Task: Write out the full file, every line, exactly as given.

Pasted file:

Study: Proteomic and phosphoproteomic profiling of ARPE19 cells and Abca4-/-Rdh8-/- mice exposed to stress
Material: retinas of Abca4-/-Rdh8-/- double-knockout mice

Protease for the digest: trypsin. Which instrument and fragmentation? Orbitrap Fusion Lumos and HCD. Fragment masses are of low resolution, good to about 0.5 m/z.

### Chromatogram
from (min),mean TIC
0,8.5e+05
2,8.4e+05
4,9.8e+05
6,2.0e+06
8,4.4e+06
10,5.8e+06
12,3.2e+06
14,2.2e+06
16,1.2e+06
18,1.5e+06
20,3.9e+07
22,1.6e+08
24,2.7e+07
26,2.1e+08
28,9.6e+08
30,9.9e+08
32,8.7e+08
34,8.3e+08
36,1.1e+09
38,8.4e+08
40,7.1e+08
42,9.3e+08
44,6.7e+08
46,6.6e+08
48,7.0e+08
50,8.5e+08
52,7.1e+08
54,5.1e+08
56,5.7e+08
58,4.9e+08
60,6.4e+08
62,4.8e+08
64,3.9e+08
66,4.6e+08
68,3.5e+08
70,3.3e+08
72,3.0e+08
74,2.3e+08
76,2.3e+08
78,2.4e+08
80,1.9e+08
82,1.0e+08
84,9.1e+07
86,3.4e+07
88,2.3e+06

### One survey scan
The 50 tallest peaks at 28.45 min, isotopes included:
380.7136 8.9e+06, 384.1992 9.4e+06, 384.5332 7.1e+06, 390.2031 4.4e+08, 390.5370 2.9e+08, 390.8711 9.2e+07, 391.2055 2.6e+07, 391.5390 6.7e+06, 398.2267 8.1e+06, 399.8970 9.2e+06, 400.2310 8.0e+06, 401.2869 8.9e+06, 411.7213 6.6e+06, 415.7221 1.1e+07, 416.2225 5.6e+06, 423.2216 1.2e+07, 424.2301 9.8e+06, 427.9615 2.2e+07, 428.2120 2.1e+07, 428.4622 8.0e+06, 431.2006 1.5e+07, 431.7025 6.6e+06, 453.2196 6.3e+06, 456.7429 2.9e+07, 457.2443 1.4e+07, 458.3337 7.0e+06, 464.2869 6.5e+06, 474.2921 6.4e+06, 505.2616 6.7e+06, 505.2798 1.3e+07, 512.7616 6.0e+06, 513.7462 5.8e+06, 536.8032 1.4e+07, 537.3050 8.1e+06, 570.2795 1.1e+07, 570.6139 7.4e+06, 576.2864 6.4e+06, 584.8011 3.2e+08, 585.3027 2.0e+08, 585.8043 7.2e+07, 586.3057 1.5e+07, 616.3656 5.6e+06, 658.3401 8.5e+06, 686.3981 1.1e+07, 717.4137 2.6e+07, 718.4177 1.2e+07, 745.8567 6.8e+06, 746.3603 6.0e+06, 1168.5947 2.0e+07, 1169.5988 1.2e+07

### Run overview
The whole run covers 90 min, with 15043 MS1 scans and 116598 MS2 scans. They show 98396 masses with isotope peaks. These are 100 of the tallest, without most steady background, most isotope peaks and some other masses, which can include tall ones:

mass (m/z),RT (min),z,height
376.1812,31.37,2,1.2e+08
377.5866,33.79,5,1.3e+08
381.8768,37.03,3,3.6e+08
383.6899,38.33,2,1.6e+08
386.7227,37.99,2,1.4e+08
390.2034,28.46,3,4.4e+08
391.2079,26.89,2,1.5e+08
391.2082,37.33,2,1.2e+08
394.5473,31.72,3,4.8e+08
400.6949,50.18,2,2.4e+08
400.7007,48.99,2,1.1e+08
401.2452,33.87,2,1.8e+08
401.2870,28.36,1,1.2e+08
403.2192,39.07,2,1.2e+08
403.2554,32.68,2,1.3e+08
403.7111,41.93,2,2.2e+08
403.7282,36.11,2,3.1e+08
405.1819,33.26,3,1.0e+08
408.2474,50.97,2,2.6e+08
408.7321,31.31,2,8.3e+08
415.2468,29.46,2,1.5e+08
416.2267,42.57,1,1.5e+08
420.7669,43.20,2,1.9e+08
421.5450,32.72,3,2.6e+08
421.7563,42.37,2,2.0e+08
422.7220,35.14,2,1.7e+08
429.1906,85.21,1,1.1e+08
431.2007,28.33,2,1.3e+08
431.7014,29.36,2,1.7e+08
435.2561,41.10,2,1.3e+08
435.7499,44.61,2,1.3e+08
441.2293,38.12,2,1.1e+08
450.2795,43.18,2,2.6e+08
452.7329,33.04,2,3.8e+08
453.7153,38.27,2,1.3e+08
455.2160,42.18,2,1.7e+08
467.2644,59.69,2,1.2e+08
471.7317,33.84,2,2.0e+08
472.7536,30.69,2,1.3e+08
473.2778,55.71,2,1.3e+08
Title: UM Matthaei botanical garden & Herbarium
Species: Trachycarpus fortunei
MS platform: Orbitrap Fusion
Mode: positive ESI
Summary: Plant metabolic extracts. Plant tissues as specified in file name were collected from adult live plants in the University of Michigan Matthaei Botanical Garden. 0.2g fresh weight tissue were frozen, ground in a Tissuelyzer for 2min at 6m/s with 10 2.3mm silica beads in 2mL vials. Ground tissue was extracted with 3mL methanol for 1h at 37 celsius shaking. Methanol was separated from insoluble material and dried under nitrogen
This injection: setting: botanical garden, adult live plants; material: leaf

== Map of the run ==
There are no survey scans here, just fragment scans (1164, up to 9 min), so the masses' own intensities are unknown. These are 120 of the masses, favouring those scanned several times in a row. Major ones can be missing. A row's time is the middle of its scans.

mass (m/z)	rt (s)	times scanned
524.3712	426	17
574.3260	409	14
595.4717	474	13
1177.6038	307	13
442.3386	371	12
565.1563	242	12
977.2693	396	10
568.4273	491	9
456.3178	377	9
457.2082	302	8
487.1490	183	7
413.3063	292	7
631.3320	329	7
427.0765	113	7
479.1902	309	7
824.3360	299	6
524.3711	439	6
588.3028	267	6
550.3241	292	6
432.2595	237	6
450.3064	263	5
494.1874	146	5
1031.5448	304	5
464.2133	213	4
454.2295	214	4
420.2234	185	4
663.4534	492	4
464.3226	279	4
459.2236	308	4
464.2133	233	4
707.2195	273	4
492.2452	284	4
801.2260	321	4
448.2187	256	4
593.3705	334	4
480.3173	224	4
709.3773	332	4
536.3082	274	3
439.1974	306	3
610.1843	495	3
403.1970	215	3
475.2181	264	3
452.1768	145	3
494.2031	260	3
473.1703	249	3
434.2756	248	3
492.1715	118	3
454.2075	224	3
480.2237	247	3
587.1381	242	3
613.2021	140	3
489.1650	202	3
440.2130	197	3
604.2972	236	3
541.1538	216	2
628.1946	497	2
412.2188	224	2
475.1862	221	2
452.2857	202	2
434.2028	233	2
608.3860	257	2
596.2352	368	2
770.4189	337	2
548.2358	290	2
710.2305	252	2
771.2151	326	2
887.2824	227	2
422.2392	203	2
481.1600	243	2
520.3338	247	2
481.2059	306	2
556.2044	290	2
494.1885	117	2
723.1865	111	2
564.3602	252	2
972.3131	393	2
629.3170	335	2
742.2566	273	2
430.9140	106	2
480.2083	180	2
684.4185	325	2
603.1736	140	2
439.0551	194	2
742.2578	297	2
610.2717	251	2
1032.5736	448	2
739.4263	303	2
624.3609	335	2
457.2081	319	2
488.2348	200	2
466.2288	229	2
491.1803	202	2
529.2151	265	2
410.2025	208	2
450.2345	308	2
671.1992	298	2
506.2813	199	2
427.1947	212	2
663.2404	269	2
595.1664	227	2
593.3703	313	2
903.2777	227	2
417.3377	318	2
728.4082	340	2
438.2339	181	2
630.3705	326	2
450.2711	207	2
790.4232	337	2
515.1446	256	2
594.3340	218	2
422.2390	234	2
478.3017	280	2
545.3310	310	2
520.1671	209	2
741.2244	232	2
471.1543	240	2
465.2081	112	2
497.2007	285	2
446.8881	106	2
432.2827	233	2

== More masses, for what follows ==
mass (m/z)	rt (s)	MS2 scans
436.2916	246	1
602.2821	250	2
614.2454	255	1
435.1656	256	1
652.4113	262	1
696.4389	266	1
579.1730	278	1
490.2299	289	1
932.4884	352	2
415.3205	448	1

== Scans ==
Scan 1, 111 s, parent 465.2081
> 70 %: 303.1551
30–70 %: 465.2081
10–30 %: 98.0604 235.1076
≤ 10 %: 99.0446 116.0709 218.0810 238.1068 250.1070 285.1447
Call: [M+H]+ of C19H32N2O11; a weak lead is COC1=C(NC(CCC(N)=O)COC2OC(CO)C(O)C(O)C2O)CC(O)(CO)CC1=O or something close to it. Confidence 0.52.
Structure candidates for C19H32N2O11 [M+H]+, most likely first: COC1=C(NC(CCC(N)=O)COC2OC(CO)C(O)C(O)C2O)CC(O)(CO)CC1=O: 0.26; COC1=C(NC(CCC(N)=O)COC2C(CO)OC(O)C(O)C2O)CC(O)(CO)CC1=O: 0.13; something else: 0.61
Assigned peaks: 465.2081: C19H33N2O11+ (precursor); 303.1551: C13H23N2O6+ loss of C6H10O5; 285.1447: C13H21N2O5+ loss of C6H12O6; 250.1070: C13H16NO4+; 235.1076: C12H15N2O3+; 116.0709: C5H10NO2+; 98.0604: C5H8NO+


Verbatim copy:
Study: Proteomic and phosphoproteomic profiling of ARPE19 cells and Abca4-/-Rdh8-/- mice exposed to stress
Material: retinas of Abca4-/-Rdh8-/- double-knockout mice

Protease for the digest: trypsin. Which instrument and fragmentation? Orbitrap Fusion Lumos and HCD. Fragment masses are of low resolution, good to about 0.5 m/z.

### Chromatogram
from (min),mean TIC
0,8.5e+05
2,8.4e+05
4,9.8e+05
6,2.0e+06
8,4.4e+06
10,5.8e+06
12,3.2e+06
14,2.2e+06
16,1.2e+06
18,1.5e+06
20,3.9e+07
22,1.6e+08
24,2.7e+07
26,2.1e+08
28,9.6e+08
30,9.9e+08
32,8.7e+08
34,8.3e+08
36,1.1e+09
38,8.4e+08
40,7.1e+08
42,9.3e+08
44,6.7e+08
46,6.6e+08
48,7.0e+08
50,8.5e+08
52,7.1e+08
54,5.1e+08
56,5.7e+08
58,4.9e+08
60,6.4e+08
62,4.8e+08
64,3.9e+08
66,4.6e+08
68,3.5e+08
70,3.3e+08
72,3.0e+08
74,2.3e+08
76,2.3e+08
78,2.4e+08
80,1.9e+08
82,1.0e+08
84,9.1e+07
86,3.4e+07
88,2.3e+06

### One survey scan
The 50 tallest peaks at 28.45 min, isotopes included:
380.7136 8.9e+06, 384.1992 9.4e+06, 384.5332 7.1e+06, 390.2031 4.4e+08, 390.5370 2.9e+08, 390.8711 9.2e+07, 391.2055 2.6e+07, 391.5390 6.7e+06, 398.2267 8.1e+06, 399.8970 9.2e+06, 400.2310 8.0e+06, 401.2869 8.9e+06, 411.7213 6.6e+06, 415.7221 1.1e+07, 416.2225 5.6e+06, 423.2216 1.2e+07, 424.2301 9.8e+06, 427.9615 2.2e+07, 428.2120 2.1e+07, 428.4622 8.0e+06, 431.2006 1.5e+07, 431.7025 6.6e+06, 453.2196 6.3e+06, 456.7429 2.9e+07, 457.2443 1.4e+07, 458.3337 7.0e+06, 464.2869 6.5e+06, 474.2921 6.4e+06, 505.2616 6.7e+06, 505.2798 1.3e+07, 512.7616 6.0e+06, 513.7462 5.8e+06, 536.8032 1.4e+07, 537.3050 8.1e+06, 570.2795 1.1e+07, 570.6139 7.4e+06, 576.2864 6.4e+06, 584.8011 3.2e+08, 585.3027 2.0e+08, 585.8043 7.2e+07, 586.3057 1.5e+07, 616.3656 5.6e+06, 658.3401 8.5e+06, 686.3981 1.1e+07, 717.4137 2.6e+07, 718.4177 1.2e+07, 745.8567 6.8e+06, 746.3603 6.0e+06, 1168.5947 2.0e+07, 1169.5988 1.2e+07

### Run overview
The whole run covers 90 min, with 15043 MS1 scans and 116598 MS2 scans. They show 98396 masses with isotope peaks. These are 100 of the tallest, without most steady background, most isotope peaks and some other masses, which can include tall ones:

mass (m/z),RT (min),z,height
376.1812,31.37,2,1.2e+08
377.5866,33.79,5,1.3e+08
381.8768,37.03,3,3.6e+08
383.6899,38.33,2,1.6e+08
386.7227,37.99,2,1.4e+08
390.2034,28.46,3,4.4e+08
391.2079,26.89,2,1.5e+08
391.2082,37.33,2,1.2e+08
394.5473,31.72,3,4.8e+08
400.6949,50.18,2,2.4e+08
400.7007,48.99,2,1.1e+08
401.2452,33.87,2,1.8e+08
401.2870,28.36,1,1.2e+08
403.2192,39.07,2,1.2e+08
403.2554,32.68,2,1.3e+08
403.7111,41.93,2,2.2e+08
403.7282,36.11,2,3.1e+08
405.1819,33.26,3,1.0e+08
408.2474,50.97,2,2.6e+08
408.7321,31.31,2,8.3e+08
415.2468,29.46,2,1.5e+08
416.2267,42.57,1,1.5e+08
420.7669,43.20,2,1.9e+08
421.5450,32.72,3,2.6e+08
421.7563,42.37,2,2.0e+08
422.7220,35.14,2,1.7e+08
429.1906,85.21,1,1.1e+08
431.2007,28.33,2,1.3e+08
431.7014,29.36,2,1.7e+08
435.2561,41.10,2,1.3e+08
435.7499,44.61,2,1.3e+08
441.2293,38.12,2,1.1e+08
450.2795,43.18,2,2.6e+08
452.7329,33.04,2,3.8e+08
453.7153,38.27,2,1.3e+08
455.2160,42.18,2,1.7e+08
467.2644,59.69,2,1.2e+08
471.7317,33.84,2,2.0e+08
472.7536,30.69,2,1.3e+08
473.2778,55.71,2,1.3e+08
Title: UM Matthaei botanical garden & Herbarium
Species: Trachycarpus fortunei
MS platform: Orbitrap Fusion
Mode: positive ESI
Summary: Plant metabolic extracts. Plant tissues as specified in file name were collected from adult live plants in the University of Michigan Matthaei Botanical Garden. 0.2g fresh weight tissue were frozen, ground in a Tissuelyzer for 2min at 6m/s with 10 2.3mm silica beads in 2mL vials. Ground tissue was extracted with 3mL methanol for 1h at 37 celsius shaking. Methanol was separated from insoluble material and dried under nitrogen
This injection: setting: botanical garden, adult live plants; material: leaf

== Map of the run ==
There are no survey scans here, just fragment scans (1164, up to 9 min), so the masses' own intensities are unknown. These are 120 of the masses, favouring those scanned several times in a row. Major ones can be missing. A row's time is the middle of its scans.

mass (m/z)	rt (s)	times scanned
524.3712	426	17
574.3260	409	14
595.4717	474	13
1177.6038	307	13
442.3386	371	12
565.1563	242	12
977.2693	396	10
568.4273	491	9
456.3178	377	9
457.2082	302	8
487.1490	183	7
413.3063	292	7
631.3320	329	7
427.0765	113	7
479.1902	309	7
824.3360	299	6
524.3711	439	6
588.3028	267	6
550.3241	292	6
432.2595	237	6
450.3064	263	5
494.1874	146	5
1031.5448	304	5
464.2133	213	4
454.2295	214	4
420.2234	185	4
663.4534	492	4
464.3226	279	4
459.2236	308	4
464.2133	233	4
707.2195	273	4
492.2452	284	4
801.2260	321	4
448.2187	256	4
593.3705	334	4
480.3173	224	4
709.3773	332	4
536.3082	274	3
439.1974	306	3
610.1843	495	3
403.1970	215	3
475.2181	264	3
452.1768	145	3
494.2031	260	3
473.1703	249	3
434.2756	248	3
492.1715	118	3
454.2075	224	3
480.2237	247	3
587.1381	242	3
613.2021	140	3
489.1650	202	3
440.2130	197	3
604.2972	236	3
541.1538	216	2
628.1946	497	2
412.2188	224	2
475.1862	221	2
452.2857	202	2
434.2028	233	2
608.3860	257	2
596.2352	368	2
770.4189	337	2
548.2358	290	2
710.2305	252	2
771.2151	326	2
887.2824	227	2
422.2392	203	2
481.1600	243	2
520.3338	247	2
481.2059	306	2
556.2044	290	2
494.1885	117	2
723.1865	111	2
564.3602	252	2
972.3131	393	2
629.3170	335	2
742.2566	273	2
430.9140	106	2
480.2083	180	2
684.4185	325	2
603.1736	140	2
439.0551	194	2
742.2578	297	2
610.2717	251	2
1032.5736	448	2
739.4263	303	2
624.3609	335	2
457.2081	319	2
488.2348	200	2
466.2288	229	2
491.1803	202	2
529.2151	265	2
410.2025	208	2
450.2345	308	2
671.1992	298	2
506.2813	199	2
427.1947	212	2
663.2404	269	2
595.1664	227	2
593.3703	313	2
903.2777	227	2
417.3377	318	2
728.4082	340	2
438.2339	181	2
630.3705	326	2
450.2711	207	2
790.4232	337	2
515.1446	256	2
594.3340	218	2
422.2390	234	2
478.3017	280	2
545.3310	310	2
520.1671	209	2
741.2244	232	2
471.1543	240	2
465.2081	112	2
497.2007	285	2
446.8881	106	2
432.2827	233	2

== More masses, for what follows ==
mass (m/z)	rt (s)	MS2 scans
436.2916	246	1
602.2821	250	2
614.2454	255	1
435.1656	256	1
652.4113	262	1
696.4389	266	1
579.1730	278	1
490.2299	289	1
932.4884	352	2
415.3205	448	1

== Scans ==
Scan 1, 111 s, parent 465.2081
> 70 %: 303.1551
30–70 %: 465.2081
10–30 %: 98.0604 235.1076
≤ 10 %: 99.0446 116.0709 218.0810 238.1068 250.1070 285.1447
Call: [M+H]+ of C19H32N2O11; a weak lead is COC1=C(NC(CCC(N)=O)COC2OC(CO)C(O)C(O)C2O)CC(O)(CO)CC1=O or something close to it. Confidence 0.52.
Structure candidates for C19H32N2O11 [M+H]+, most likely first: COC1=C(NC(CCC(N)=O)COC2OC(CO)C(O)C(O)C2O)CC(O)(CO)CC1=O: 0.26; COC1=C(NC(CCC(N)=O)COC2C(CO)OC(O)C(O)C2O)CC(O)(CO)CC1=O: 0.13; something else: 0.61
Assigned peaks: 465.2081: C19H33N2O11+ (precursor); 303.1551: C13H23N2O6+ loss of C6H10O5; 285.1447: C13H21N2O5+ loss of C6H12O6; 250.1070: C13H16NO4+; 235.1076: C12H15N2O3+; 116.0709: C5H10NO2+; 98.0604: C5H8NO+